Operator

Thank you. Our next question comes from the line of Charlie Anderson with Dougherty & Co. Your line is now open.

Charlie Anderson -- Dougherty & Co. -- Analyst

Yeah. Thanks for taking my questions. Maybe just wanna start with a big-picture question for me. As you look at the automotive opportunities that are out there you have the two initial wins, HELLA and then the other one. I wonder what are your reasonable expectations for this year, Fermi, in terms of design win activity based on some of the improvements that you've made and some of the interactions you've had now with the industry?

Dr. Fermi Wang -- President and Chief Executive Officer

Well, we had our board meeting just last week. We signed up some goals which is more than what we just have talked about, obviously. So, our internal goal is we need to continue to make progress not only on the engineering side but, of course, on the business development side that we are very happy with HELLA and the other design wins. But we are not -- that's not enough. We need to make a lot more progress on that direction. I am sorry that I can not really talk about the names and the design win potential. But I know that we have a lot of activities with other customers that will give me confidence that we will continue to do well in this area.

Charlie Anderson -- Dougherty & Co. -- Analyst

Great. And then you guys mentioned stable revenue in the first half but then growth in the second half. I wonder if you maybe can just rank order for us some of those contributors to growth in the second half relative to the first half? Thanks.

Casey Eichler -- Chief Financial Officer

Yeah. Certainly, it's gonna be the auto space and the security space that are gonna be the drivers for the year and, in particular, in the second half. As I mentioned, there'll be a little bit of headwind in my mind from the consumer side. But I think most of that is behind us at this point. But when we're looking at growth drivers, in auto, it is the non-CV products this year. But then we'll start to ramp in in the future and, as we've talked about, the real CV opportunity to start to show some growth in the second half. That's really in the security space and is, we mentioned, in-script. We're seeing quite a bit of good activity there.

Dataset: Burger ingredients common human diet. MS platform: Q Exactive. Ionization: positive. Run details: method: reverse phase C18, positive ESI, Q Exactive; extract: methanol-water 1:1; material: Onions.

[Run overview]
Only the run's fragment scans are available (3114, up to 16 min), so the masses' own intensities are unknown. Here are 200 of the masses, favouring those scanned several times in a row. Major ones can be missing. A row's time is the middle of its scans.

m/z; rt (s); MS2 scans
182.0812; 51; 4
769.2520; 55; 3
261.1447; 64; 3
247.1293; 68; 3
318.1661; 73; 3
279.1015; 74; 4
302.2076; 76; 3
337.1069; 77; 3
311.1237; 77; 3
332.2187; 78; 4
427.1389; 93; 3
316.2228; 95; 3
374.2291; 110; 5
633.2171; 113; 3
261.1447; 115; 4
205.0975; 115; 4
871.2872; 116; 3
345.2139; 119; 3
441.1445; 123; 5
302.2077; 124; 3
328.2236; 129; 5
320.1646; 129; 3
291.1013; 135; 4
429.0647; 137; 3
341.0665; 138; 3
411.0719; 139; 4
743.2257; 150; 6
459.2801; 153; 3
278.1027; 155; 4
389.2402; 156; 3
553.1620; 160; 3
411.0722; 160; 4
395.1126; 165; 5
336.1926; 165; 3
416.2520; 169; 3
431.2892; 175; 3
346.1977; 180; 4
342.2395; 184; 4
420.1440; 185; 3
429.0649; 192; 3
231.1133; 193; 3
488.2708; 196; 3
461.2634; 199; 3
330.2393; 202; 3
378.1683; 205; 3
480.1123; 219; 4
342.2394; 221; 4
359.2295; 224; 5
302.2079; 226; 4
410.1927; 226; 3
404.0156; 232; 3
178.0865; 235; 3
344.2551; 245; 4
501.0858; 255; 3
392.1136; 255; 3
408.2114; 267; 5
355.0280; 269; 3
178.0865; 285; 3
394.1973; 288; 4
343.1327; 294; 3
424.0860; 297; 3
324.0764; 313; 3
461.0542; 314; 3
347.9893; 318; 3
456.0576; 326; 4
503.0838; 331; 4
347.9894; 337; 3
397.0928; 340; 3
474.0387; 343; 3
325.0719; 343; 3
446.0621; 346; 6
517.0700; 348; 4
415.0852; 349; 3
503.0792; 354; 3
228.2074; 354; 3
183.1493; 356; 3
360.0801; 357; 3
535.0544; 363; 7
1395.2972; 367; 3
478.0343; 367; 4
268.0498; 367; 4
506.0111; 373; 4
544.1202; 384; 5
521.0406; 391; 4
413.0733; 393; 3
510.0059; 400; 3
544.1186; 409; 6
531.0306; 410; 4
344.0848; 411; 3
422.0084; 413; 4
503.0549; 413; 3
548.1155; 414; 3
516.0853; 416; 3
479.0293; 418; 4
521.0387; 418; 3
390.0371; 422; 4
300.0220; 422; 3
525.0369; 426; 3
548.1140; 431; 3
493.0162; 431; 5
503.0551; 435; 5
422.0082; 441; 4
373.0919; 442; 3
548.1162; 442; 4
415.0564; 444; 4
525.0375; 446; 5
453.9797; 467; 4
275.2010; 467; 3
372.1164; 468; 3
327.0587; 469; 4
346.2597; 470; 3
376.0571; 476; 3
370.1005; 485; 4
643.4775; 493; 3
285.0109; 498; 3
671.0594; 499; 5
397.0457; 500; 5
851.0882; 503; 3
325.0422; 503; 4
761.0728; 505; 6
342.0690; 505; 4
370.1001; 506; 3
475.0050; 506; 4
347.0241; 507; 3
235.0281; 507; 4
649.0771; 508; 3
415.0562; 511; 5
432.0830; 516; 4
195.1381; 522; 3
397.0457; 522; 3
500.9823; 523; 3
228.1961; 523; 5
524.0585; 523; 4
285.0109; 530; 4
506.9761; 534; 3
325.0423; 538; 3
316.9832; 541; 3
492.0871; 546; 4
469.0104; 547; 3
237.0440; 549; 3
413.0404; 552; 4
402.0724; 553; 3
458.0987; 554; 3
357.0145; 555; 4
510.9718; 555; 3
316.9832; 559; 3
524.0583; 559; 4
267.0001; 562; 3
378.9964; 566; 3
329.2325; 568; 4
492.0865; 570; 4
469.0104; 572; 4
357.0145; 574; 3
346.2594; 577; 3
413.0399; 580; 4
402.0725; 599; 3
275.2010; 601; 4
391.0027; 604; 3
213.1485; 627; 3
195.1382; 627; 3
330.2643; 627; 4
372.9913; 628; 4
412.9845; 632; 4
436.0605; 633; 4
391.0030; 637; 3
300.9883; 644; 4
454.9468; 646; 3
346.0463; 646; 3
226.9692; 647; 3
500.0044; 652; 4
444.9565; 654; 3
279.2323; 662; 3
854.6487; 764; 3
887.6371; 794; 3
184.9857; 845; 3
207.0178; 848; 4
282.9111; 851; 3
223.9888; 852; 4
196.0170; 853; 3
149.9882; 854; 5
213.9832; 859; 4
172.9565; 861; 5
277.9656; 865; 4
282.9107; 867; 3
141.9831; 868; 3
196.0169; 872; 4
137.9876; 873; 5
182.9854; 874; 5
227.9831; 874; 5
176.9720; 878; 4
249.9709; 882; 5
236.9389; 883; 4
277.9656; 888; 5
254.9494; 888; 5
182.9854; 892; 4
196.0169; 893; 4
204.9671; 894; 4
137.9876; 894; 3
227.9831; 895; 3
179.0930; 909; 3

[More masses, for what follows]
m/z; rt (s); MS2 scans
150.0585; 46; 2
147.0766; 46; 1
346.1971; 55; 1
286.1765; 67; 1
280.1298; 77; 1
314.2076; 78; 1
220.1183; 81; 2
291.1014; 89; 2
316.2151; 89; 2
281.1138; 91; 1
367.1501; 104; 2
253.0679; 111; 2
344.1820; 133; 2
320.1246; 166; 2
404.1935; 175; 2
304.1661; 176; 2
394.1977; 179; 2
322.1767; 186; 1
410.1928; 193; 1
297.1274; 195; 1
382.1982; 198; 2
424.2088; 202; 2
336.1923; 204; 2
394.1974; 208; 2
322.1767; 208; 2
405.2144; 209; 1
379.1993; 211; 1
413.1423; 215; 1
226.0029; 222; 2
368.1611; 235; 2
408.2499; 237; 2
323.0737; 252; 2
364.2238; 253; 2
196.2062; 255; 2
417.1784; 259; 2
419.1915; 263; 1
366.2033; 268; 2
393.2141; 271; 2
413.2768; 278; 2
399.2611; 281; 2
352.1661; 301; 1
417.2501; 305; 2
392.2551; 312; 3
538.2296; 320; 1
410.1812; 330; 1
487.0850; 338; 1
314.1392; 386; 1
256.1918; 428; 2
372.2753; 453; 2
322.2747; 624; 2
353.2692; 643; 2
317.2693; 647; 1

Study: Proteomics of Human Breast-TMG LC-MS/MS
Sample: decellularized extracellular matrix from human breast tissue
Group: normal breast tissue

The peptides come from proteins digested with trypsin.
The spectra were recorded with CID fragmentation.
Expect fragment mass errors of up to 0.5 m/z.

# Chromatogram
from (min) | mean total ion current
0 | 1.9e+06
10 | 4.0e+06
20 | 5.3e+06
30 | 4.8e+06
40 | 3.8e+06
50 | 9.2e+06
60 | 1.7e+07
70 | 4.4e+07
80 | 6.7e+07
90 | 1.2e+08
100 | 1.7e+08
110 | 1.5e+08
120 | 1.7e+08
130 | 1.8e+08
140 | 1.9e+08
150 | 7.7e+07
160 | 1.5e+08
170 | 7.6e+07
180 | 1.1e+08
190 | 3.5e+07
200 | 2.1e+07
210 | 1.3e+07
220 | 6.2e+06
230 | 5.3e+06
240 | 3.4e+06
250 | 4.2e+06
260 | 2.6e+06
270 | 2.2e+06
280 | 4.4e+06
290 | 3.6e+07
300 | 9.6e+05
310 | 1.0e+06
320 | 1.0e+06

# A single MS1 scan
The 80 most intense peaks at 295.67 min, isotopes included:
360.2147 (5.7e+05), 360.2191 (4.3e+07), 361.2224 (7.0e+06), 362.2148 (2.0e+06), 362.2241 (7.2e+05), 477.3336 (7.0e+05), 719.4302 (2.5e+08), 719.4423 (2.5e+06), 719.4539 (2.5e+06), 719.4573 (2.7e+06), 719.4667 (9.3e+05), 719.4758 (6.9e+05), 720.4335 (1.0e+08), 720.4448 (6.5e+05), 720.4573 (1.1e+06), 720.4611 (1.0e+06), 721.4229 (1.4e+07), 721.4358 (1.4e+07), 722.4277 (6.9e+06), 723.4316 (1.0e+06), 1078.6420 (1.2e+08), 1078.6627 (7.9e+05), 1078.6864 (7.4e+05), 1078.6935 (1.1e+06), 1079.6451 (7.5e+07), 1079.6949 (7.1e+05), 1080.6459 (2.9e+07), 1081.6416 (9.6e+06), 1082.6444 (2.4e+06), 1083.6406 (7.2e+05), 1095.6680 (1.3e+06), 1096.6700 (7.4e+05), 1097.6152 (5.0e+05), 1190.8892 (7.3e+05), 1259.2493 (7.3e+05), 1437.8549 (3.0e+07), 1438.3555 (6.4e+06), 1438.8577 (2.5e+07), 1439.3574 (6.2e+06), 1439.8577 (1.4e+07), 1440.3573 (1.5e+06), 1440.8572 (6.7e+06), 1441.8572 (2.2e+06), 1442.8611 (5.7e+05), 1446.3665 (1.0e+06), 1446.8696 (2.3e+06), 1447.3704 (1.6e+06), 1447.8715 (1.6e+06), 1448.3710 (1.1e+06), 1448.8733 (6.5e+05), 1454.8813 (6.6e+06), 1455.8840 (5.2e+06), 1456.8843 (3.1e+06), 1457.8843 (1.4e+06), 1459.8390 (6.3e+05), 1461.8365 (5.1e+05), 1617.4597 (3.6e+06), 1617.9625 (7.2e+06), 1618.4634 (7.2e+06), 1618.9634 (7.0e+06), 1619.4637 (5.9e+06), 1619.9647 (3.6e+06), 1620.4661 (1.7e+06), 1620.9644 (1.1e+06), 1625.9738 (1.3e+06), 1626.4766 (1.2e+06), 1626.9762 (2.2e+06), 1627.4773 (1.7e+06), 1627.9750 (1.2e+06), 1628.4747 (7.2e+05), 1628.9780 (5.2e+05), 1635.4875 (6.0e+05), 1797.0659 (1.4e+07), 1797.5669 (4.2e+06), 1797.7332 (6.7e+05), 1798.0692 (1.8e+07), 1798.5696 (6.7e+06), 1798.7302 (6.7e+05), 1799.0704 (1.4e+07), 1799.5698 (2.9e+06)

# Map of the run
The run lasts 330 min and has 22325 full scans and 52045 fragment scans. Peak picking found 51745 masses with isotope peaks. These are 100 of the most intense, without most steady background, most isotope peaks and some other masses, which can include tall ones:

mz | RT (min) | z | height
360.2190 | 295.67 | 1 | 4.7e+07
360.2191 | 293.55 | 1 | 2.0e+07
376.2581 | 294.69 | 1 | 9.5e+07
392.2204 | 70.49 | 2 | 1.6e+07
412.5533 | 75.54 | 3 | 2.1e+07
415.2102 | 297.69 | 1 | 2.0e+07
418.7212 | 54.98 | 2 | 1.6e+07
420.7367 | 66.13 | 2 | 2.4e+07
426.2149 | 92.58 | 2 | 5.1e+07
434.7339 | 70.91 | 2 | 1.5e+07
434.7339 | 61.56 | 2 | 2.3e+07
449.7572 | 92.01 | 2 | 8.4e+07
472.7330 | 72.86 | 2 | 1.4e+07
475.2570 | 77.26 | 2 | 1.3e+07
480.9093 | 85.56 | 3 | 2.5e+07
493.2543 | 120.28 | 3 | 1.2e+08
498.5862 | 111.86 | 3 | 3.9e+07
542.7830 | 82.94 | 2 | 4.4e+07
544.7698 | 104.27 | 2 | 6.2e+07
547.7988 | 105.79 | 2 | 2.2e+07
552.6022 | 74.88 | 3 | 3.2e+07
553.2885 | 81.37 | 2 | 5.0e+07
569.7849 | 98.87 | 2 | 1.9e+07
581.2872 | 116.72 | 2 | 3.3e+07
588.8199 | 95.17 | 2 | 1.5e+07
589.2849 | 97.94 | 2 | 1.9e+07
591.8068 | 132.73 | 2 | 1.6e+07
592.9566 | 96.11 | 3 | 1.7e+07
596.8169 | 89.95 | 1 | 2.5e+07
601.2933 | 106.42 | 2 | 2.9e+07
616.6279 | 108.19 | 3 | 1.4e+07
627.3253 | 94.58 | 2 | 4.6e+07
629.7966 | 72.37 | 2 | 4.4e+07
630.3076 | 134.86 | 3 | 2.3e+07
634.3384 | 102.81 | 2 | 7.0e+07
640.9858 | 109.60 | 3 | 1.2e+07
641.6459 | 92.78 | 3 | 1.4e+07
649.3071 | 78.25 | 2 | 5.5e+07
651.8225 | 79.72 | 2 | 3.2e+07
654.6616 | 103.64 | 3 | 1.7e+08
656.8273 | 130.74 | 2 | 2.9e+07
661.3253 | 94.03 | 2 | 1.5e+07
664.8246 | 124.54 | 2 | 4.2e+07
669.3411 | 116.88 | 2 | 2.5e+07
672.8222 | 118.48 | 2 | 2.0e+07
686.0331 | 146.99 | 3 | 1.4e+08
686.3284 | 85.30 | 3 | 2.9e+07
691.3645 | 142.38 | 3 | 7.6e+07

Dr. Fermi Wang -- President and Chief Executive Officer

One thing might be worth to mention is we mentioned that we start winning design from a high silicon design win in the past. And we do believe we're gonna see those revenue impact to our revenue probably the end of this year. So, it's definitely driving some of the second-half growth on the professional security camera side.

Charlie Anderson -- Dougherty & Co. -- Analyst

Great. Thank you so much.

Operator

Thank you. Our next question comes from the line of Quinn Bolton with Needham & Co. Your line is now open.

Quinn Bolton -- Needham & Co. -- Analyst

Hey, guys. I wanted to ask a couple of questions just on that guidance. The second half comment for growth, was that just sequential growth off the first half base? Or is that year-on-year? And then I've got a few follow-on questions.

Casey Eichler -- Chief Financial Officer

Yeah. As we looked out -- as we mentioned in the script as well, it's a little difficult with the macro environment and some of the things going on, in particular, with China to understand exactly how that growth will model out. I think what we're seeing with our customers in a lot of the discussions that our engineers and that Fermi's personally having with our customers that we see some of the markets -- for example, I mentioned that the auto market looked like it had bottomed out. As you know, there's been some pressure on that market. And we see that growing. When you think about sequential versus year-on-year, year-on-year's a little difficult because we had such different makeup in our revenue last year with some of the consumer tailing off as well as just some of the other markets ramping in.